You then need to map first-party data into a single information model. Data silos, as discussed above, are just the tip of the iceberg. It’s obvious that connecting marketing, advertising, and CRM systems can create new use cases that drive business value, but the true underlying issue isn’t the systems themselves, but how they store data. One system labels a first name as “First_Name” and another as “FirstName.” It seems trivial, but every system has a slightly different main identifier or “source of truth,” and the goal is to have one. This starts with being able to provision a universal information model, or schema, which can organize all of the differently labeled data into a

common taxonomy. Companies are starting to organize around a Common Information Model (The “Cloud” Information Model for companies like Google, Amazon, and Salesforce) as a way of creating a Rosetta Stone for data.

Veracity
Companies must ensure they can provision a single, persistent profile for every customer or account. Social media systems think of your social “handle” as your primary identifier. E-mail systems use the e-mail address. DMPs usually see people as cookies. Every system is somewhat different. How do you get a “single source of truth” for people data? All of these identity types need to roll up to a rich profile or universal ID. This gets resolved in “known” PII data by making sure one person is the same among many different e-mail and postal addresses, as an example. In the digital world, where people tend to have dozens of cookies and device IDs, these identifiers also need to be mapped to the universal ID. It’s a hard problem to solve, but a system that has a strong identity spine is the only way to get there.

Volume
Once you manage to resolve and identify data from many different sources and systems, you end up with…a lot of data. It has been theorized that, in 2020, 1.7MB of data was created every second for every person on earth. That’s hard to fathom, but it’s a problem that is not going away in a world that increasingly values every click, call, and video view. If you want to use those interactions to form the basis of your digital engagement strategy, you have to store them somewhere. That necessitates a system that can handle billions of data attributes, millions of rows, and thousands of interconnected tables. Machine learning works best when pointed at petabytes of analytic data. Your system needs to be built for a world in which more data is created every day, and there are more systems that require them to work well.

Value
The real question is, how do you make data actionable in every channel — marketing, sales, service, commerce, and analytics — and get tangible value from them? Once you have a clean, unified set of scaled data there are many ways to derive value from it. Segmentation tools can pull data from any source and stitch it into scaled groups of addressable customers. Analytics tools get more powerful when analyzing a robust and comprehensive dataset whether for BI or for media analytics. The best part? AI systems get more powerful. Success in machine learning is not about the algorithms — it’s about giving them the ability to run across a highly scaled, true, set of data that creates results.

If you are thinking about starting your company’s digital transformation journey with a CDP or an enterprise data management system, the five Vs are a great framework for success.

Writing

Data Driven Wins the Axiom Awards!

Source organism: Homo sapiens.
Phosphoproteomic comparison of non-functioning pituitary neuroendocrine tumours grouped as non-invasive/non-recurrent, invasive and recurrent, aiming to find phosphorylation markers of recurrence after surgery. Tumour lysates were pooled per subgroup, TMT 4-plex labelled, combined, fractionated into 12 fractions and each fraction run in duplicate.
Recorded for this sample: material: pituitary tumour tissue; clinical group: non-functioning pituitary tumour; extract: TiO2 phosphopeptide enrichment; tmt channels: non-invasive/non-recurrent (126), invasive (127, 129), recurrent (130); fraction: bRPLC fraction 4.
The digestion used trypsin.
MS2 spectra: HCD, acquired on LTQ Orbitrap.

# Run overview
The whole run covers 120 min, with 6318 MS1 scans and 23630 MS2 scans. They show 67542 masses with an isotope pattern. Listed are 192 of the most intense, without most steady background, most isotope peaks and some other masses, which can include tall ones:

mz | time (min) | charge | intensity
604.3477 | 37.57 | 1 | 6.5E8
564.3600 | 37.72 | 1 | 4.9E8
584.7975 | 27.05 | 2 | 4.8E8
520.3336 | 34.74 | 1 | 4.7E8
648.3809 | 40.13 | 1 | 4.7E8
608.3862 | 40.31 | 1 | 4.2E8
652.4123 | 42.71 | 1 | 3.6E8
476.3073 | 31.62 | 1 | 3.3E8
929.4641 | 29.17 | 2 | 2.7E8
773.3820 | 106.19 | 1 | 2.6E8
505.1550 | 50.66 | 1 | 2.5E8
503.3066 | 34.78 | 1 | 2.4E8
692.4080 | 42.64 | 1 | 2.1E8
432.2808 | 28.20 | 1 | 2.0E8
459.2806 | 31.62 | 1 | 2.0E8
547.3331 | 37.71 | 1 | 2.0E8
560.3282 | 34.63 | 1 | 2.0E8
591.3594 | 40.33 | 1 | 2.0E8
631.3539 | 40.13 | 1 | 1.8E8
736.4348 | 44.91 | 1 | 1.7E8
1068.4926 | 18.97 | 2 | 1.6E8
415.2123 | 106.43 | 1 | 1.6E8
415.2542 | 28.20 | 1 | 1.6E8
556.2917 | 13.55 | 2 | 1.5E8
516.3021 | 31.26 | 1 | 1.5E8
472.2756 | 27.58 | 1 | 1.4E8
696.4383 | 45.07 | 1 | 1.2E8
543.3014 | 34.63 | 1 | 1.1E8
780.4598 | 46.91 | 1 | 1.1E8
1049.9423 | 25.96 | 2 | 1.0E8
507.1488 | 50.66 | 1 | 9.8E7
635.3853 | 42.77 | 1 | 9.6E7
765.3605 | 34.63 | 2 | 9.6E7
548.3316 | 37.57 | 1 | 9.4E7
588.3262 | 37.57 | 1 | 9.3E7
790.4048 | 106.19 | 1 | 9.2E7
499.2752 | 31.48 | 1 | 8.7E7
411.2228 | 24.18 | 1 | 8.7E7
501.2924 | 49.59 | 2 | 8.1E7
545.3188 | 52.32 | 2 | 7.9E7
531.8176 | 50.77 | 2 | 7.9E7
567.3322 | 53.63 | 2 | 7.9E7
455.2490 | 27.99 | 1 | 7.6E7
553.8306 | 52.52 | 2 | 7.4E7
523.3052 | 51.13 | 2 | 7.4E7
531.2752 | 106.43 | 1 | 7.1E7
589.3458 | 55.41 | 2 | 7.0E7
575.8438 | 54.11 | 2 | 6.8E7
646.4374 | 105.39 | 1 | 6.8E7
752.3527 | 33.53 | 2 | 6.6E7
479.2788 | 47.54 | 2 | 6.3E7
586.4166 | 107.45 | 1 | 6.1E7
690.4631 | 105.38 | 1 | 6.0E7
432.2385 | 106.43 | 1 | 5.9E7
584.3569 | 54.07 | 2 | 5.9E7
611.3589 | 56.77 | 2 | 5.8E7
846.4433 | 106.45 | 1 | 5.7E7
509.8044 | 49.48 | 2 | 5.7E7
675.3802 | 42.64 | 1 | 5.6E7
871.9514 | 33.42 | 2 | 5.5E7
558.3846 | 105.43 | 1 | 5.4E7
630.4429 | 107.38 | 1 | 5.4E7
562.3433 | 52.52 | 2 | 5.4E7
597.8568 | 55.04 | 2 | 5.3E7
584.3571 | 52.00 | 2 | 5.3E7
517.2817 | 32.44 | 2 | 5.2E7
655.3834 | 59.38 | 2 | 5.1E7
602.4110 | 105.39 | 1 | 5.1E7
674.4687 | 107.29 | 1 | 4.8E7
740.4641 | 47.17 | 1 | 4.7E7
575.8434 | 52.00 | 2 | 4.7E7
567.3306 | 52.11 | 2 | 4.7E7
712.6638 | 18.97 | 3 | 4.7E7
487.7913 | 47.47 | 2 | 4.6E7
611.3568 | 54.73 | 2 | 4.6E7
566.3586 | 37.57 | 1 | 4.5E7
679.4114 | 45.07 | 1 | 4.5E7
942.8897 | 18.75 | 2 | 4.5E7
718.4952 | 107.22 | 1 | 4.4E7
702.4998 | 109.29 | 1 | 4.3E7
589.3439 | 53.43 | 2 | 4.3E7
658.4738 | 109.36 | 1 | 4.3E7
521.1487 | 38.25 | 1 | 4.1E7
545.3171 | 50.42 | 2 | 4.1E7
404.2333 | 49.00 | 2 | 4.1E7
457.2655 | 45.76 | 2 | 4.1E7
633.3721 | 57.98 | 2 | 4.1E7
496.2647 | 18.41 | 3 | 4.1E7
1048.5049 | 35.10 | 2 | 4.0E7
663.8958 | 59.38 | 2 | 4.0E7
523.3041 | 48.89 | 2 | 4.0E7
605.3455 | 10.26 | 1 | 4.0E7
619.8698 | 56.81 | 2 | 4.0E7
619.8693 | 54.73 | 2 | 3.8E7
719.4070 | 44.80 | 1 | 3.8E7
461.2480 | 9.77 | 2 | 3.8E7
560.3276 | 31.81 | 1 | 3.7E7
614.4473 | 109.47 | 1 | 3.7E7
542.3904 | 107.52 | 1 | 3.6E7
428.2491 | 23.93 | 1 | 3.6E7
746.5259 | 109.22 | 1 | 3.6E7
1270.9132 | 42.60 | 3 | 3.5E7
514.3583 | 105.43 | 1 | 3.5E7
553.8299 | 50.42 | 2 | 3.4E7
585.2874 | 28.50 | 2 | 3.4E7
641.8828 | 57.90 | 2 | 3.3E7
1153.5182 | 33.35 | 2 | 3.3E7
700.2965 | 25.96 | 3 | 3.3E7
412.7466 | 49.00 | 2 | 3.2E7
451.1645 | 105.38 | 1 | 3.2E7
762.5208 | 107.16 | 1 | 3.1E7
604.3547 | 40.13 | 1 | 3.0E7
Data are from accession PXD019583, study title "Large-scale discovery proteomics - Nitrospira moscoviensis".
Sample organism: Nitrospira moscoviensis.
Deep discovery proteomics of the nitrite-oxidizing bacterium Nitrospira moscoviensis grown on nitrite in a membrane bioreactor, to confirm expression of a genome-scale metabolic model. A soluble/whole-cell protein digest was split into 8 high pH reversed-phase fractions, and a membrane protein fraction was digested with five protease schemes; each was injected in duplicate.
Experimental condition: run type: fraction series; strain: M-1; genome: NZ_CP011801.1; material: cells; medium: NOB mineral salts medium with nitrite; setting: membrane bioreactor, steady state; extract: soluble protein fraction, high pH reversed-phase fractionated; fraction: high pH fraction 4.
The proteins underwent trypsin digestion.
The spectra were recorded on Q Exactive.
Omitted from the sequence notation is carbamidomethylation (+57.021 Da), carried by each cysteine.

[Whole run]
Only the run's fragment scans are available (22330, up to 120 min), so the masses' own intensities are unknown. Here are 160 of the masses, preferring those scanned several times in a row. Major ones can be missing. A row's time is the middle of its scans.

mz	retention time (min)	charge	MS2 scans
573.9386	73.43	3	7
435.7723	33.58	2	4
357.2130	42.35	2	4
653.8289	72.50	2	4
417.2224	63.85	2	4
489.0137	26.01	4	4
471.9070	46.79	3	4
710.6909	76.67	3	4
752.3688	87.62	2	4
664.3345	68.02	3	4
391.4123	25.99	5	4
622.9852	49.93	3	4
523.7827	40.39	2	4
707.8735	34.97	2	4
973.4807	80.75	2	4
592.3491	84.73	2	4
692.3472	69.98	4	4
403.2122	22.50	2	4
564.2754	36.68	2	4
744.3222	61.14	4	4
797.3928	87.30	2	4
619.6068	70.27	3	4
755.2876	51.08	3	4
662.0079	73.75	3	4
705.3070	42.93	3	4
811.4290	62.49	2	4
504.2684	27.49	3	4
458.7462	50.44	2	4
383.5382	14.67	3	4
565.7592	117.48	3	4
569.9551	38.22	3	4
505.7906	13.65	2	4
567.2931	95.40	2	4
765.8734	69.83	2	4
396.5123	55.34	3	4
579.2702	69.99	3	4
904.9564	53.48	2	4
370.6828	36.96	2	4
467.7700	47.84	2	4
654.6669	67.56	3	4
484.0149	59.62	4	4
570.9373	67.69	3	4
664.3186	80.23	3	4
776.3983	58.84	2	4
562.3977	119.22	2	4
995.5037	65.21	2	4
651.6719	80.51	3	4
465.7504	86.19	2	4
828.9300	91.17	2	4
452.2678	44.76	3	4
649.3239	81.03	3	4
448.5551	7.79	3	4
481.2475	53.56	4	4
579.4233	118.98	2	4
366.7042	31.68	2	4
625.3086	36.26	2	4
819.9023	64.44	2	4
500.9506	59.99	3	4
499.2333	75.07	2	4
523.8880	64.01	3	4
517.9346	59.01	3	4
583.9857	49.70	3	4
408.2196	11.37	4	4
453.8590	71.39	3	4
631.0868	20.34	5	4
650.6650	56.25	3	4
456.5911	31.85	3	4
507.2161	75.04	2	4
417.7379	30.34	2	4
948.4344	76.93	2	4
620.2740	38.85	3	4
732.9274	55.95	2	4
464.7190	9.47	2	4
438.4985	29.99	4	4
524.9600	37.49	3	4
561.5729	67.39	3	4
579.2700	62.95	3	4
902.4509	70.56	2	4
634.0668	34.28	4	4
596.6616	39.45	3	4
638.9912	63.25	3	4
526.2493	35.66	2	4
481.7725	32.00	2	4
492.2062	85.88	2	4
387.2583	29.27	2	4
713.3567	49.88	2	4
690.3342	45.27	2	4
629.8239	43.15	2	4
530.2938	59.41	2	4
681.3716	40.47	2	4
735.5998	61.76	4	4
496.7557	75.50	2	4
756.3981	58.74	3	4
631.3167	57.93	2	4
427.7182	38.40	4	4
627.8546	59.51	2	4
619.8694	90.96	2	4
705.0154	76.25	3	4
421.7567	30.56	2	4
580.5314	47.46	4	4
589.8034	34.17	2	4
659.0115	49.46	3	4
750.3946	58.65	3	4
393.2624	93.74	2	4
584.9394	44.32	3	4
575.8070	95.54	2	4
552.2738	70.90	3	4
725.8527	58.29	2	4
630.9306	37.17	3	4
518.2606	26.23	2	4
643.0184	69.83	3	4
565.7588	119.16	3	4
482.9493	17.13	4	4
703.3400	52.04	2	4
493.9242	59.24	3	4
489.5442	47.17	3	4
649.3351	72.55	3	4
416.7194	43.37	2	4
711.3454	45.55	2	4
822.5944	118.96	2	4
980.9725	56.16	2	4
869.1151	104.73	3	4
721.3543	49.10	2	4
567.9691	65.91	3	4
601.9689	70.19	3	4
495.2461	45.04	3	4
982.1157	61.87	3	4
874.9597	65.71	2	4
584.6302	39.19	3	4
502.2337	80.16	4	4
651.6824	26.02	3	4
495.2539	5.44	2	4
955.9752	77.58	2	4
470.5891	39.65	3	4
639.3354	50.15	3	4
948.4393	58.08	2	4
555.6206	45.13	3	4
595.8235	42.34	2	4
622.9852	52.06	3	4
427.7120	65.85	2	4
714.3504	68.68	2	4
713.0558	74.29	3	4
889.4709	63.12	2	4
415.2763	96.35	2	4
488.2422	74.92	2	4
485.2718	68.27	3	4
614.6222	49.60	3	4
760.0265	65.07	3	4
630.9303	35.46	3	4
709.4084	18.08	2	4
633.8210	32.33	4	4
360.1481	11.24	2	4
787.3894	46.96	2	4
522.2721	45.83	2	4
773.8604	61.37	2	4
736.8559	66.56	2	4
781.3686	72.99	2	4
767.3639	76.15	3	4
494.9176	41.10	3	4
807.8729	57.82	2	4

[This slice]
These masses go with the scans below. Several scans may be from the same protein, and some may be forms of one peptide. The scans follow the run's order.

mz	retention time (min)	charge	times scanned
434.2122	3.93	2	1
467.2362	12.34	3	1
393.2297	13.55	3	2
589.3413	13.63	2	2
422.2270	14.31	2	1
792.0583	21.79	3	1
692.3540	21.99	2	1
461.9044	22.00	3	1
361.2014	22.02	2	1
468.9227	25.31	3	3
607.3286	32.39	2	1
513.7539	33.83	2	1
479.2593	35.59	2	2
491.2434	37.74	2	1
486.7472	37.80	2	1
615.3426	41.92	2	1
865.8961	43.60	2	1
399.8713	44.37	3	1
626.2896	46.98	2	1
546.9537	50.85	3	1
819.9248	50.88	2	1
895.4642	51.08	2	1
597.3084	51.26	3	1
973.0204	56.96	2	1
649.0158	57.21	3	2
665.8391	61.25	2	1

DATA_DRIVEN_AXIOMProud to announce that my book, Data Driven, has won the 2019 Silver medal for best Business Technology book!

In August of 2007, Jenkins Group launched the Axiom Awards, “recognizing and promoting the year’s best business books.” Now, 12 years later, they have announced the winners of the 2019 Axiom Business Book Awards, honoring this year’s best business books, their authors, and publishers.

The Axiom Business Book Awards are intended to bring increased recognition to exemplary business books and their creators, with the understanding that business people are an information-hungry segment of the population, eager to learn about great new books that will inspire them and help them improve their careers and businesses.

Data Management Platform · DMP · Platforms

The Identity Based Data Platforms of the Future

21_WhoAreYou_nowplay_small_1
Today’s disparate traditional databases and connected devices make “people-based” marketing as difficult and awkward as this interaction. 

Currently, marketers don’t have a single source of truth about their consumers. Tomorrow, there must be a single place to build consumer profiles with rich attribute data, and provisioned to the systems of engagement where that consumer spends their time.

At a recent industry event, we heard a lot about the upcoming year in marketing, and how data and identity will play a key role in driving marketing success.

As a means to master identity, some companies have heralded the idea of the customer data platform (CDP), but the category is still largely undefined. For example, many Salesforce customers believe that they already have a CDP. The reason? They have several different ways of segmenting known and unknown audiences between a data management platform (DMP) and CRM platform.

In an article I wrote here last year, I introduced a simple “layer cake” marchitecture, describing the three core competencies for effective modern marketing. In such a fast moving and evolving industry, I have since refined it to the core pillars of identity, orchestration and intelligence:

marchitecture cake

With this new marchitecture, brands have the ability to know consumers, engage with them through each touchpoint and use artificial intelligence to personalize each experience.